October 30, 2012 / 2:19 PM / 6 years ago

Shimbo's saucy approach to Japanese food

NEW YORK (Reuters) - Japanese-born chef Hiroko Shimbo shows making your own miso sauces and stocks with kelp and dashi is an easy, versatile way to bring her country’s flavors to U.S. homes in her third book, “Hiroko’s American Kitchen.”

She also consults food companies and U.S. restaurants on her country’s cuisine, including Iconic Hand Rolls in New York, which opened earlier this year.

Shimbo, who now lives in the Big Apple, spoke to Reuters about her approach to add Japanese flair with American ingredients and how she created her “super” sauce.

Q: Why did you come up with the approach of using sauces and stocks to introduce Japanese flavors for American home cooks?

A: “I came up with two stocks and four sauces in order to save time and simplify the process of my daily Japanese meal preparation in my own home kitchen. By having a batch of stocks and sauces stored in the freezer and refrigerator, I could prepare meals much faster.

“Also, by using these basic stocks and sauces my dishes became consistent flavorwise every time. I love that. And then I started using more readily available American ingredients to cook with my Japanese stocks and sauces. The result was the expansion of Japanese recipes that have the feel and appeal of traditional American cooking.”

Q: How did you develop the idea of a super sauce?

A: “There are super sauce-like convenient sauces on the market, which have been produced and sold by Japanese food companies for a long time. These convenience sauce products usually play only one or two roles ... my super sauce plays multiple roles, producing a wide variety of dishes. My super sauce can be the base for hot or cold broth and sauce for Japanese noodles, for ponzu sauce, for tempura dipping sauce, for marinade, for flavoring base for simmering and braising vegetables, meat and fish.”

Q: You recommend a quick rinse of the meat you brown, then braise. Most American chefs would say you are washing out the flavor. Why?

A: “People always throw me this question when I show this technique to chefs and cooks. Quickly rinsing the browned meat only removes excess oil, charred bits and unpleasant blood mixed meat juice, which are on the surface of the meat. You have to do this rinsing process in the proper way. A quick rinse is a very quick operation. After removing the meat from the skillet with your tongs, you submerge the meat quickly into the boiling water and do ‘swish-swash’ for two seconds or so. If you submerge is any longer, that is when you loose the flavor of the meat in the water. By going through this technique, the broth in which meat is braised later has a clean appearance and a clear flavor in the end. The meat also has cleaner flavor. In this way you can appreciate the true flavor of the meat.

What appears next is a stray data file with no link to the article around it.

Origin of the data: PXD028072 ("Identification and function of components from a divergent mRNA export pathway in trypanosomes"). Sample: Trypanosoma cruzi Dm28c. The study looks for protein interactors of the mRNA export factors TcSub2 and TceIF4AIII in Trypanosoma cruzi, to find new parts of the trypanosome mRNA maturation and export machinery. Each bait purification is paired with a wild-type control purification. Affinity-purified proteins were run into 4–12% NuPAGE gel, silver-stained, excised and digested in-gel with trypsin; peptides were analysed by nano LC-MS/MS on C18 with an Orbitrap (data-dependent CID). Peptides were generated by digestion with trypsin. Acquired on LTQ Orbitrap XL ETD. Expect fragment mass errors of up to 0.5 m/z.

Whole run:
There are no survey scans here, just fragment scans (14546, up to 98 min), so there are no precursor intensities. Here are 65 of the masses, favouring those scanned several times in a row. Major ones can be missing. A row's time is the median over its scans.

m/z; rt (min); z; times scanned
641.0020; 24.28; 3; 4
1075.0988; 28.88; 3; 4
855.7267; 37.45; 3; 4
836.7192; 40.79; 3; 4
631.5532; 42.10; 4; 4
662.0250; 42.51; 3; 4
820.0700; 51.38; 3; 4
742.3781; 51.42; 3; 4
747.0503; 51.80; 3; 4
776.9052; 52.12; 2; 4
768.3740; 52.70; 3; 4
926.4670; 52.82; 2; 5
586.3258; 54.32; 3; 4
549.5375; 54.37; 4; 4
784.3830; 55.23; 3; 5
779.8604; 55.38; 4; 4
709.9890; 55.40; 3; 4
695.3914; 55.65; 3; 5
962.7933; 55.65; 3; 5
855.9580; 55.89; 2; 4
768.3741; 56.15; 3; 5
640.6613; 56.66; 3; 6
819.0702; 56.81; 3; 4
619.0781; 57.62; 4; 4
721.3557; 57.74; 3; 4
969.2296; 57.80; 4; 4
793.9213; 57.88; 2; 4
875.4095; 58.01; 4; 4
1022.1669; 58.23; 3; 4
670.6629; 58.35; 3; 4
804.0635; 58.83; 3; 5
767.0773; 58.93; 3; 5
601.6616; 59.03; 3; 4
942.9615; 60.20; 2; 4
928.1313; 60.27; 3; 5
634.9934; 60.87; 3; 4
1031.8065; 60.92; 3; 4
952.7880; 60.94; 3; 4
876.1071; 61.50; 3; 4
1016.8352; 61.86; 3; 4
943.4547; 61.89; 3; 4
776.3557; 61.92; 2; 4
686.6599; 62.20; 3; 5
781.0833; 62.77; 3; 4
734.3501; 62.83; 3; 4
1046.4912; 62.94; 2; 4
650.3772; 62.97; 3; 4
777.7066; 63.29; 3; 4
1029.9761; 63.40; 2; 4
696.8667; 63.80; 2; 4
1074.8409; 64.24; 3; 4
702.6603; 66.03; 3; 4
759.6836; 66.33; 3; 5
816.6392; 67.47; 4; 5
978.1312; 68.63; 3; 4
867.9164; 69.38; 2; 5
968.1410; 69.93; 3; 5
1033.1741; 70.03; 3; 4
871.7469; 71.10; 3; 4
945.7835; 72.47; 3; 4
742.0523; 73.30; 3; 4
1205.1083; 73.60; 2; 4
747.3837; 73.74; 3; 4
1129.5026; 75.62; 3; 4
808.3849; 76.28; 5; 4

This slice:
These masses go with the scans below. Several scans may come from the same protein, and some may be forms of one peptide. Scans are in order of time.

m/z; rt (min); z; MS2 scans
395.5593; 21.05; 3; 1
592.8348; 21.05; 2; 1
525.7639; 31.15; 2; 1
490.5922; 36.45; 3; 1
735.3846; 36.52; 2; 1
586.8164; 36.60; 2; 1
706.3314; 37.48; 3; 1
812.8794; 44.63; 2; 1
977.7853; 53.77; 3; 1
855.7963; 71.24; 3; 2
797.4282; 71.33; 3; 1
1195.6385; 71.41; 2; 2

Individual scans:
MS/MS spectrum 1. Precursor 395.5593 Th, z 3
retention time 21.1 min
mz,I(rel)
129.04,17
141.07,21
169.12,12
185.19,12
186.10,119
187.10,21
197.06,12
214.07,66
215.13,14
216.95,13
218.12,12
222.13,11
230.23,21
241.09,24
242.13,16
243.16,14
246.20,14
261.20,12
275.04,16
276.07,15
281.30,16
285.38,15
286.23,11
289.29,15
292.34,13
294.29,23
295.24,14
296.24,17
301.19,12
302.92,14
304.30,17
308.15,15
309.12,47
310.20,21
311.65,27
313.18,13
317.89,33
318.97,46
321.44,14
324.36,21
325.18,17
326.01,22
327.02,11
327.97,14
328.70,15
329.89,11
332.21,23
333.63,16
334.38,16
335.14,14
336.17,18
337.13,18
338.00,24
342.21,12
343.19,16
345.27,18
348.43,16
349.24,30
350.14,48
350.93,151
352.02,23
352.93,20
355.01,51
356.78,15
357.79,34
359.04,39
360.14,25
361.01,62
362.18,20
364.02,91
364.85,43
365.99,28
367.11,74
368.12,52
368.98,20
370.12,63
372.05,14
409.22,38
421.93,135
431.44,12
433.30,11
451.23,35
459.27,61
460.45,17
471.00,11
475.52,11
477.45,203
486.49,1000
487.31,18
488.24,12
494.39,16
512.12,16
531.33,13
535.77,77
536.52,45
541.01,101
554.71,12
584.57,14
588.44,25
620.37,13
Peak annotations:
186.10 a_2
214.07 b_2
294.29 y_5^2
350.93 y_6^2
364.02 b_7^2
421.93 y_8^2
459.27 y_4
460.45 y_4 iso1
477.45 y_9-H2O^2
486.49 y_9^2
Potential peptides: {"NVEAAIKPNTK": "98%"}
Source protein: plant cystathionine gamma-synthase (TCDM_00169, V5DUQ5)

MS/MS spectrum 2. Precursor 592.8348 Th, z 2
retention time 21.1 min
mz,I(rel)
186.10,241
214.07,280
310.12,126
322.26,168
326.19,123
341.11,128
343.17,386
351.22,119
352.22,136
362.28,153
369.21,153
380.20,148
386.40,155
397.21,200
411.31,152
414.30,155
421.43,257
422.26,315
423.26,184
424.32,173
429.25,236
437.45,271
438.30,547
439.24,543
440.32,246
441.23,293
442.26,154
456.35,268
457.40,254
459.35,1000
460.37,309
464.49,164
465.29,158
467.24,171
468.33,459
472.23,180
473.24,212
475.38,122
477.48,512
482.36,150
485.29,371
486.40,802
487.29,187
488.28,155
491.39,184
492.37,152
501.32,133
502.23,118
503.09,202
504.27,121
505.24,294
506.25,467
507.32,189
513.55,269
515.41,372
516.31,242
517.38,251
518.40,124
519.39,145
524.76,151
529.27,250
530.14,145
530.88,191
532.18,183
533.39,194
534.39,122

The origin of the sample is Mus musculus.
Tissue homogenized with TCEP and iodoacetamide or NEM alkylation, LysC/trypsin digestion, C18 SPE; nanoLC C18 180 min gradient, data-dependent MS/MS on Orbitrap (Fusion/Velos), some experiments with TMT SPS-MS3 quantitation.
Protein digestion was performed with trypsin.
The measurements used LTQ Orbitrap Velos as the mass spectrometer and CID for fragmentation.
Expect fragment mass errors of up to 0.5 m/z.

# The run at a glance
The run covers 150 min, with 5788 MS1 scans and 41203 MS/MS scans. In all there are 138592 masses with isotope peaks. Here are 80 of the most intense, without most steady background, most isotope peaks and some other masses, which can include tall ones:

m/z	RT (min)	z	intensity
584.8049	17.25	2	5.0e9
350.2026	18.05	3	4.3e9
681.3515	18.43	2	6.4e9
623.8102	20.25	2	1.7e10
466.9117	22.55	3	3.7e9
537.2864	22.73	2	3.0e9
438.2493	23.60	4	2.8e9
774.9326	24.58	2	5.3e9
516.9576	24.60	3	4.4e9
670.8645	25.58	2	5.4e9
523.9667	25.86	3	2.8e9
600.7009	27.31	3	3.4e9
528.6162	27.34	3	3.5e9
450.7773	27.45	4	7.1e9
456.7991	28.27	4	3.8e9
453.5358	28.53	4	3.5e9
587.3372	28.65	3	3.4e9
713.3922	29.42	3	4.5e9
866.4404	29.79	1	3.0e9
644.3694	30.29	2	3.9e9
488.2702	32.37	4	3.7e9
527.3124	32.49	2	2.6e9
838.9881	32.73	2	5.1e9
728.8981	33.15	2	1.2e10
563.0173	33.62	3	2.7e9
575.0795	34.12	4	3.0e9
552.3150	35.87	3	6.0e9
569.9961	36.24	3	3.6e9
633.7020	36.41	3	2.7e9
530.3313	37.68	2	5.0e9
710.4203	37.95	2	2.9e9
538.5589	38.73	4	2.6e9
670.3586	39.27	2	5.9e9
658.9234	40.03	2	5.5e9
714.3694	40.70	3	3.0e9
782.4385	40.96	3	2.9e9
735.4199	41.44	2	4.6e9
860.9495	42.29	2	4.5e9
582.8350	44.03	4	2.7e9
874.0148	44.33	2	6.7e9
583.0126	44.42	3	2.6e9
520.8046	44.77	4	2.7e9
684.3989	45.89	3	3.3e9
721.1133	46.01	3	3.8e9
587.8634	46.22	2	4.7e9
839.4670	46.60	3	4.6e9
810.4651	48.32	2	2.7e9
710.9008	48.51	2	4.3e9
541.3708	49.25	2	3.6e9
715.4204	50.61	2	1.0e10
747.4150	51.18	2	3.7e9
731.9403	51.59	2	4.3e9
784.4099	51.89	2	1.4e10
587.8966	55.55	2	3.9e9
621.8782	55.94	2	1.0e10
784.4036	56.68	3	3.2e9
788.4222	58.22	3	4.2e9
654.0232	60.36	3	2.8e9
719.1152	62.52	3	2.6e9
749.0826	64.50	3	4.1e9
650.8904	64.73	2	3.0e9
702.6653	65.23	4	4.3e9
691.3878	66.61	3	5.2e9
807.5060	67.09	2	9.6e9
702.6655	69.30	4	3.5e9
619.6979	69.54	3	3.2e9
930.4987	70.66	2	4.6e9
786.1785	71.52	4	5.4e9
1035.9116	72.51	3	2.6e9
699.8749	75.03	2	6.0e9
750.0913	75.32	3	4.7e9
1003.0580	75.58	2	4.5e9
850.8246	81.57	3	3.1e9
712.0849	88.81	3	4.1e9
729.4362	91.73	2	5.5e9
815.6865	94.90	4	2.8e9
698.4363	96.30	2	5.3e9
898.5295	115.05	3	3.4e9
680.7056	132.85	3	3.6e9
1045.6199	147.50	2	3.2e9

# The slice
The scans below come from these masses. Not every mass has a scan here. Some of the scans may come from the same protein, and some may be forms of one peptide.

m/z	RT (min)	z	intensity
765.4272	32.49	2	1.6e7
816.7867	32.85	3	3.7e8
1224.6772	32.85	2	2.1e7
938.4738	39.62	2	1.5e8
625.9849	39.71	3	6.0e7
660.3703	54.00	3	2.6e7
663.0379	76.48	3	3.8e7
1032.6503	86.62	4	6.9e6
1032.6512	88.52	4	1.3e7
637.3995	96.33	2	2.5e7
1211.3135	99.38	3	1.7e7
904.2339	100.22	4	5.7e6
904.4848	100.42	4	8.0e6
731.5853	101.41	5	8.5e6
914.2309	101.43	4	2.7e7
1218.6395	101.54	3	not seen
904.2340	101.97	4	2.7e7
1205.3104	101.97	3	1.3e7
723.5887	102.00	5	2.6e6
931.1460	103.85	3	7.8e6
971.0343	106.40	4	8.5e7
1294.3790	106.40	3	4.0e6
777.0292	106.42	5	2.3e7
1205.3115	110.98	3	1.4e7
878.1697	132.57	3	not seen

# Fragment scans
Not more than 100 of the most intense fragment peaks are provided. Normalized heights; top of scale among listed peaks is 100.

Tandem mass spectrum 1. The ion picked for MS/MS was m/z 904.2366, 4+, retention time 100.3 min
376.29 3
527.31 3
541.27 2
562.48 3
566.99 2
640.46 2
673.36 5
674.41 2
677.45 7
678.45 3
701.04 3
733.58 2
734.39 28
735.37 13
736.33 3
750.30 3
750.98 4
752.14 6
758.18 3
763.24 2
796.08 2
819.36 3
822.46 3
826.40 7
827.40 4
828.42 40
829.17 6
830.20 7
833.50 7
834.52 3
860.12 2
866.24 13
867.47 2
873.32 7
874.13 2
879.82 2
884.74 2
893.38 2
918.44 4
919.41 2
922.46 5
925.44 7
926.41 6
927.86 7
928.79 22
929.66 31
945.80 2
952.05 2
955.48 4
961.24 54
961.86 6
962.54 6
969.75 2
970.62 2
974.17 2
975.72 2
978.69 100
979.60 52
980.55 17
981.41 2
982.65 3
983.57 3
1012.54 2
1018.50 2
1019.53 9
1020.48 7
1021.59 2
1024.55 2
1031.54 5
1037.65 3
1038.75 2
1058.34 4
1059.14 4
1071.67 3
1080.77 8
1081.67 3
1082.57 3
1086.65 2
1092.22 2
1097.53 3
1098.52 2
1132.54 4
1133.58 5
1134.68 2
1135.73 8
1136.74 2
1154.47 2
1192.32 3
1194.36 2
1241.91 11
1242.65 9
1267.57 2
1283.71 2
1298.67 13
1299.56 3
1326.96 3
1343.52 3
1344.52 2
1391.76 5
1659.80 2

Q: Compare modern home cooking in Japan and the modern home cooking in United States.

A: “Today in Japan, younger generation home cooks love to take the short-cut approach. Instead of making dashi from scratch, they use powdered dashi many of which has MSG (monosodium glutamate) added. There are natural types as well. The lengthy preparations of Grandma’s dishes are long-gone, or they use shortened methods by using handy sauces. Younger generation home cooks in Japan love to cook diverse meals - Chinese, Korean, South East Asian, Italian, French, Middle Eastern, Indian...They are much more exposed to foreign foods than the generation before. And many of the ingredients to prepare these foreign cuisines are pretty readily available today in Japan. In American home cooking today I think the same trend is going on.”

Q: Who inspired you to cook when you were growing up?